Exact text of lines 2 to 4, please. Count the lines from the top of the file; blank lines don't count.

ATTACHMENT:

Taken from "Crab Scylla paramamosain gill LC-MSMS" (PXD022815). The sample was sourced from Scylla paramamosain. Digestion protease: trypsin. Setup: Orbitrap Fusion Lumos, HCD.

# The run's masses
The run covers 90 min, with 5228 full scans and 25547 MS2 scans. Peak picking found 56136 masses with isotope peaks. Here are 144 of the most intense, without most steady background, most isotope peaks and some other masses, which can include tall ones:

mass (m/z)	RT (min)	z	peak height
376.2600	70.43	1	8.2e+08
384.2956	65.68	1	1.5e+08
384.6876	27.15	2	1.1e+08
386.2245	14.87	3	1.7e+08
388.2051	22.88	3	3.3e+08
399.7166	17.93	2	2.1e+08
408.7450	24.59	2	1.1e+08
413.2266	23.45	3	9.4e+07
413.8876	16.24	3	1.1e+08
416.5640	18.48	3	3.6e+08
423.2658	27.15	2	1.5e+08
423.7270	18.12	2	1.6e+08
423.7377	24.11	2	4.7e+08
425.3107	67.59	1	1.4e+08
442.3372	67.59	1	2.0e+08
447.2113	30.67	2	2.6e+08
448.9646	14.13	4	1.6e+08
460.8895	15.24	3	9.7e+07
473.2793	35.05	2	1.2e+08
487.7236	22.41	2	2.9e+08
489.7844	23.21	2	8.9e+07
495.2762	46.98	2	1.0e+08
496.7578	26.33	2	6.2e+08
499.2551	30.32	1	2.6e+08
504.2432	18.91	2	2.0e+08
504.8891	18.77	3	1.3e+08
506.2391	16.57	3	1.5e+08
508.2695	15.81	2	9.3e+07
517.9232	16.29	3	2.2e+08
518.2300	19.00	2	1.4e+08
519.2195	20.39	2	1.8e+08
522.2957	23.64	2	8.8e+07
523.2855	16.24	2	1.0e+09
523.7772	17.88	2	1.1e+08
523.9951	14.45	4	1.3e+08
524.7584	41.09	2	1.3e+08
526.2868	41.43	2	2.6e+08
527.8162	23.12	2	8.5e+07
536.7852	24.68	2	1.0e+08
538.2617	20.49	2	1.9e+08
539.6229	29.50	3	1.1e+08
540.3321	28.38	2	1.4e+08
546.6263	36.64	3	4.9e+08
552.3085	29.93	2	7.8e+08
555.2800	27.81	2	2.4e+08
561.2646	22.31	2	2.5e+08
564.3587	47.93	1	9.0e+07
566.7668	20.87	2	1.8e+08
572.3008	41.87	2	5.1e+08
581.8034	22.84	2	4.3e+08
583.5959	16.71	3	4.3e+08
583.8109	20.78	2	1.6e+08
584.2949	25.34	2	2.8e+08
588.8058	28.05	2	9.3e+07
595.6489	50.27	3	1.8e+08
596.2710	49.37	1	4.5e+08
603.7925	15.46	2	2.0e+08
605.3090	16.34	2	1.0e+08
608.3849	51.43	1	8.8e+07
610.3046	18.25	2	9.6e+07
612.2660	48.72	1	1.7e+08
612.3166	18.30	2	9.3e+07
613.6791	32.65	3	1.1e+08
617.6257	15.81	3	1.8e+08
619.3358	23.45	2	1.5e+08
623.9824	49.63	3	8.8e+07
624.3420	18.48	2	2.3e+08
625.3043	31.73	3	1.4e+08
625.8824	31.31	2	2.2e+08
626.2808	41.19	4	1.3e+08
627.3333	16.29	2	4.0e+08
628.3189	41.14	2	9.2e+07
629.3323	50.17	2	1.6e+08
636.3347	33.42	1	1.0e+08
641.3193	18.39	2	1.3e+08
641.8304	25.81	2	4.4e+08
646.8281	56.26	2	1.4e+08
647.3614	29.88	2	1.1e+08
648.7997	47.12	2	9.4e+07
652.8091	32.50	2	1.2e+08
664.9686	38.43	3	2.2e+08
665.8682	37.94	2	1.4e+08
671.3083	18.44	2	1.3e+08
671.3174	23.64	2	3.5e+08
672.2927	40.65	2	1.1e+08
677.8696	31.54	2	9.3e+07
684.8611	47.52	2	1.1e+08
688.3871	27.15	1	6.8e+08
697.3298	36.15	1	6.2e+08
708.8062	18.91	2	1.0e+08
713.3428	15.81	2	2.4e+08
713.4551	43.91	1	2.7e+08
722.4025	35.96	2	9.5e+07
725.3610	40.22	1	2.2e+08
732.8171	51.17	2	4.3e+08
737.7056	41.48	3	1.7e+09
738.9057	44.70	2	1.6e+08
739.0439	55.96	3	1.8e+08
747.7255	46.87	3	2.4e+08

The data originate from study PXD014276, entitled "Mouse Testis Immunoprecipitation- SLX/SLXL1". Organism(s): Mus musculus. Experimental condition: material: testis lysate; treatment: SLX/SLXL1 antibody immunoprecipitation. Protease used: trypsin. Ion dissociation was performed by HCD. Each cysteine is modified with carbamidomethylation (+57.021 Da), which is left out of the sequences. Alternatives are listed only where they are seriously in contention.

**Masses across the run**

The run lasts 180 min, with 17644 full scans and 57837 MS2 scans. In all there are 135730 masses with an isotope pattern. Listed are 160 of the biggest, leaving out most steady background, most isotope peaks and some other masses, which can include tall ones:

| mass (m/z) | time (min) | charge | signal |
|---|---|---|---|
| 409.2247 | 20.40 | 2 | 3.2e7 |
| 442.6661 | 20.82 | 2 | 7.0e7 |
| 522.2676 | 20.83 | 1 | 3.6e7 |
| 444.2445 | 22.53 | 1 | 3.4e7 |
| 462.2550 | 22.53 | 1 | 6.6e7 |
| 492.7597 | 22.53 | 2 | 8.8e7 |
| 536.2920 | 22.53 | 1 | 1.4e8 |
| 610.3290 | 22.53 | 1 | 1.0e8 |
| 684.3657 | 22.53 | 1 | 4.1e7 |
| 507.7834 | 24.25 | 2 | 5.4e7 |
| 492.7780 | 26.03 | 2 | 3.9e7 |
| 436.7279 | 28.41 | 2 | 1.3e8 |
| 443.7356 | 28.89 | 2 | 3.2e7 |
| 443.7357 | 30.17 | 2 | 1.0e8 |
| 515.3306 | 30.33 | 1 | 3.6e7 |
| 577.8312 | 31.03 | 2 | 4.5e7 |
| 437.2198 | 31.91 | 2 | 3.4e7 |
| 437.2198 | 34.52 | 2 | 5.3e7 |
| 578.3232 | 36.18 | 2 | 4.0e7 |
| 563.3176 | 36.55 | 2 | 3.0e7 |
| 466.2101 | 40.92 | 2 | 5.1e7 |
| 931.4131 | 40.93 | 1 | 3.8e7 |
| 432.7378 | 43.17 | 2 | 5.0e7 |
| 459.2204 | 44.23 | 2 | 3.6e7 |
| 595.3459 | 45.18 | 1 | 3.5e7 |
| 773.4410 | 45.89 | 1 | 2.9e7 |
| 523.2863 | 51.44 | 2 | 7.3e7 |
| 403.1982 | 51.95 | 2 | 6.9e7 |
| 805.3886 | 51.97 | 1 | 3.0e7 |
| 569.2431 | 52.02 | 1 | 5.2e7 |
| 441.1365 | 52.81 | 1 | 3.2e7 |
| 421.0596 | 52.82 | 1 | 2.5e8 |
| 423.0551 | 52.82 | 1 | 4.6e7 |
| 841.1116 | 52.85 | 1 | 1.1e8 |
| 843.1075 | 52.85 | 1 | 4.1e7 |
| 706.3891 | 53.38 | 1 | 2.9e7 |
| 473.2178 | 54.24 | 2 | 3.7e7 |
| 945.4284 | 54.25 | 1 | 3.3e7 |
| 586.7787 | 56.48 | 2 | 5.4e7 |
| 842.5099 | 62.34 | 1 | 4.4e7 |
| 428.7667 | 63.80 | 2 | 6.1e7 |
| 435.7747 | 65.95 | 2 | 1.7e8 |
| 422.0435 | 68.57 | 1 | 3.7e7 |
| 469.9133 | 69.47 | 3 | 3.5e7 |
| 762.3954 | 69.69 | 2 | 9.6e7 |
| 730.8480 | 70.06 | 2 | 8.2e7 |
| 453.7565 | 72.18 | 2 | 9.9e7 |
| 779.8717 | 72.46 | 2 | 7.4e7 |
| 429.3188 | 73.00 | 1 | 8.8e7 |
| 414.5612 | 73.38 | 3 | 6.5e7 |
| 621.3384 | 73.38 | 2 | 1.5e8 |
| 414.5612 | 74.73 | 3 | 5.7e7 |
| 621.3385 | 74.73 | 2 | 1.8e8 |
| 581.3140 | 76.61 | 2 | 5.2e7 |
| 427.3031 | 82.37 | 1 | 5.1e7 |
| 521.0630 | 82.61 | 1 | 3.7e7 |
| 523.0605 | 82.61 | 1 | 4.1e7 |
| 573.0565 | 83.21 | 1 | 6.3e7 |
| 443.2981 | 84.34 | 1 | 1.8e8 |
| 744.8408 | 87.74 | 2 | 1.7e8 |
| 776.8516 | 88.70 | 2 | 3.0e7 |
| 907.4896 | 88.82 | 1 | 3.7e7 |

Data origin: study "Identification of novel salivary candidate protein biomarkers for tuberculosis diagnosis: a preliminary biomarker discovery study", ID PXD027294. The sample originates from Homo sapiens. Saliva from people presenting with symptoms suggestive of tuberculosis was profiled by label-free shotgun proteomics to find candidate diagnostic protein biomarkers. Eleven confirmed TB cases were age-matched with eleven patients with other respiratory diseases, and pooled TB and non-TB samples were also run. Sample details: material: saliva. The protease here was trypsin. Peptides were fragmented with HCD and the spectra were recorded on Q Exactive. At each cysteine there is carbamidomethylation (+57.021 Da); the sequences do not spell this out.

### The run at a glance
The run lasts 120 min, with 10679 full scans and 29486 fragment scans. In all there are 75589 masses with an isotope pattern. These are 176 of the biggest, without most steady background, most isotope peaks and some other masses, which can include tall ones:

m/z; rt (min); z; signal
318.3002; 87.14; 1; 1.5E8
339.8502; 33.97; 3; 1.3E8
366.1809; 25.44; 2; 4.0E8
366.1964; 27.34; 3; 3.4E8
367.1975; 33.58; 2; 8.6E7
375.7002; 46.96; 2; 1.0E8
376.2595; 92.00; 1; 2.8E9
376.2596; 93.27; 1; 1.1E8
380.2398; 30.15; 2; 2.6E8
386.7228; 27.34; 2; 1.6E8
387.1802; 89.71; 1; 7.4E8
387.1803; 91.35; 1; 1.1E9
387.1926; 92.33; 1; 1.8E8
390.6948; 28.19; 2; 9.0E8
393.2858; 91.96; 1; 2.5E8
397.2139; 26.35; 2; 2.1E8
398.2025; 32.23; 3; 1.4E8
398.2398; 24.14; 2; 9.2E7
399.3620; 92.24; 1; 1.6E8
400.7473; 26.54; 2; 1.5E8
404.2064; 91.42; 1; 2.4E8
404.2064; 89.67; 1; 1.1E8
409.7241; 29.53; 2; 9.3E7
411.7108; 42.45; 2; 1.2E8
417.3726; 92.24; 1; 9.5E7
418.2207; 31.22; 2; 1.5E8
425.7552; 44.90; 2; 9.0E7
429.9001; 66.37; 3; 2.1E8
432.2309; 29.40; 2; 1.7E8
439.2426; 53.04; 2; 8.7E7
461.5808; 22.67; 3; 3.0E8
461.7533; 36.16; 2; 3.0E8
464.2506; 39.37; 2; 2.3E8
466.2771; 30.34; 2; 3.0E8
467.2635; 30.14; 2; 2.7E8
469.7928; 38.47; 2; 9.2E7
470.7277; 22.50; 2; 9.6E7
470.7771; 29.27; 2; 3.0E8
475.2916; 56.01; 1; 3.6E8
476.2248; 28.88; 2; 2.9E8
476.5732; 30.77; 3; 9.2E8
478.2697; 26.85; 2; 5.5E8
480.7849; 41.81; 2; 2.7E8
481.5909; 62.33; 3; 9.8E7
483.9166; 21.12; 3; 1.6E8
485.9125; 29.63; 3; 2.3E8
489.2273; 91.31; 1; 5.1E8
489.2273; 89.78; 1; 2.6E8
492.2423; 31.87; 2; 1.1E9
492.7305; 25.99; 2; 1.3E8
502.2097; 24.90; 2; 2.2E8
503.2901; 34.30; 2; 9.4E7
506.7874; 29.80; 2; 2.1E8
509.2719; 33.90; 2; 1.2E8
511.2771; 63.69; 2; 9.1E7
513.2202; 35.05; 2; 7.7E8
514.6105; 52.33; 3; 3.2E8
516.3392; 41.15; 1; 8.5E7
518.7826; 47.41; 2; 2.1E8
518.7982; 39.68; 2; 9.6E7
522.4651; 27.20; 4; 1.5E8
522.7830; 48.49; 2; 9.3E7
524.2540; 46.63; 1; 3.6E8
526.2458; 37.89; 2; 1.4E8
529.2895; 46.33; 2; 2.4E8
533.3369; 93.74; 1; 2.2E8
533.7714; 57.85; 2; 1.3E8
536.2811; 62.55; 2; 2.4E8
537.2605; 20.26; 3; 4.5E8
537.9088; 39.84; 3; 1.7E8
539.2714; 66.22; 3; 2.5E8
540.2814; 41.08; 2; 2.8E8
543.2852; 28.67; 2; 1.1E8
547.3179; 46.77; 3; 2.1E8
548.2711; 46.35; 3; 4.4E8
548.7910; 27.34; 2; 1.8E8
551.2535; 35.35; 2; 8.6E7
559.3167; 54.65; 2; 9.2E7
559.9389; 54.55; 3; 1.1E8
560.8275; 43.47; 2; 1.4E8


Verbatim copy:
# The run's masses
The run covers 90 min, with 5228 full scans and 25547 MS2 scans. Peak picking found 56136 masses with isotope peaks. Here are 144 of the most intense, without most steady background, most isotope peaks and some other masses, which can include tall ones:

mass (m/z)	RT (min)	z	peak height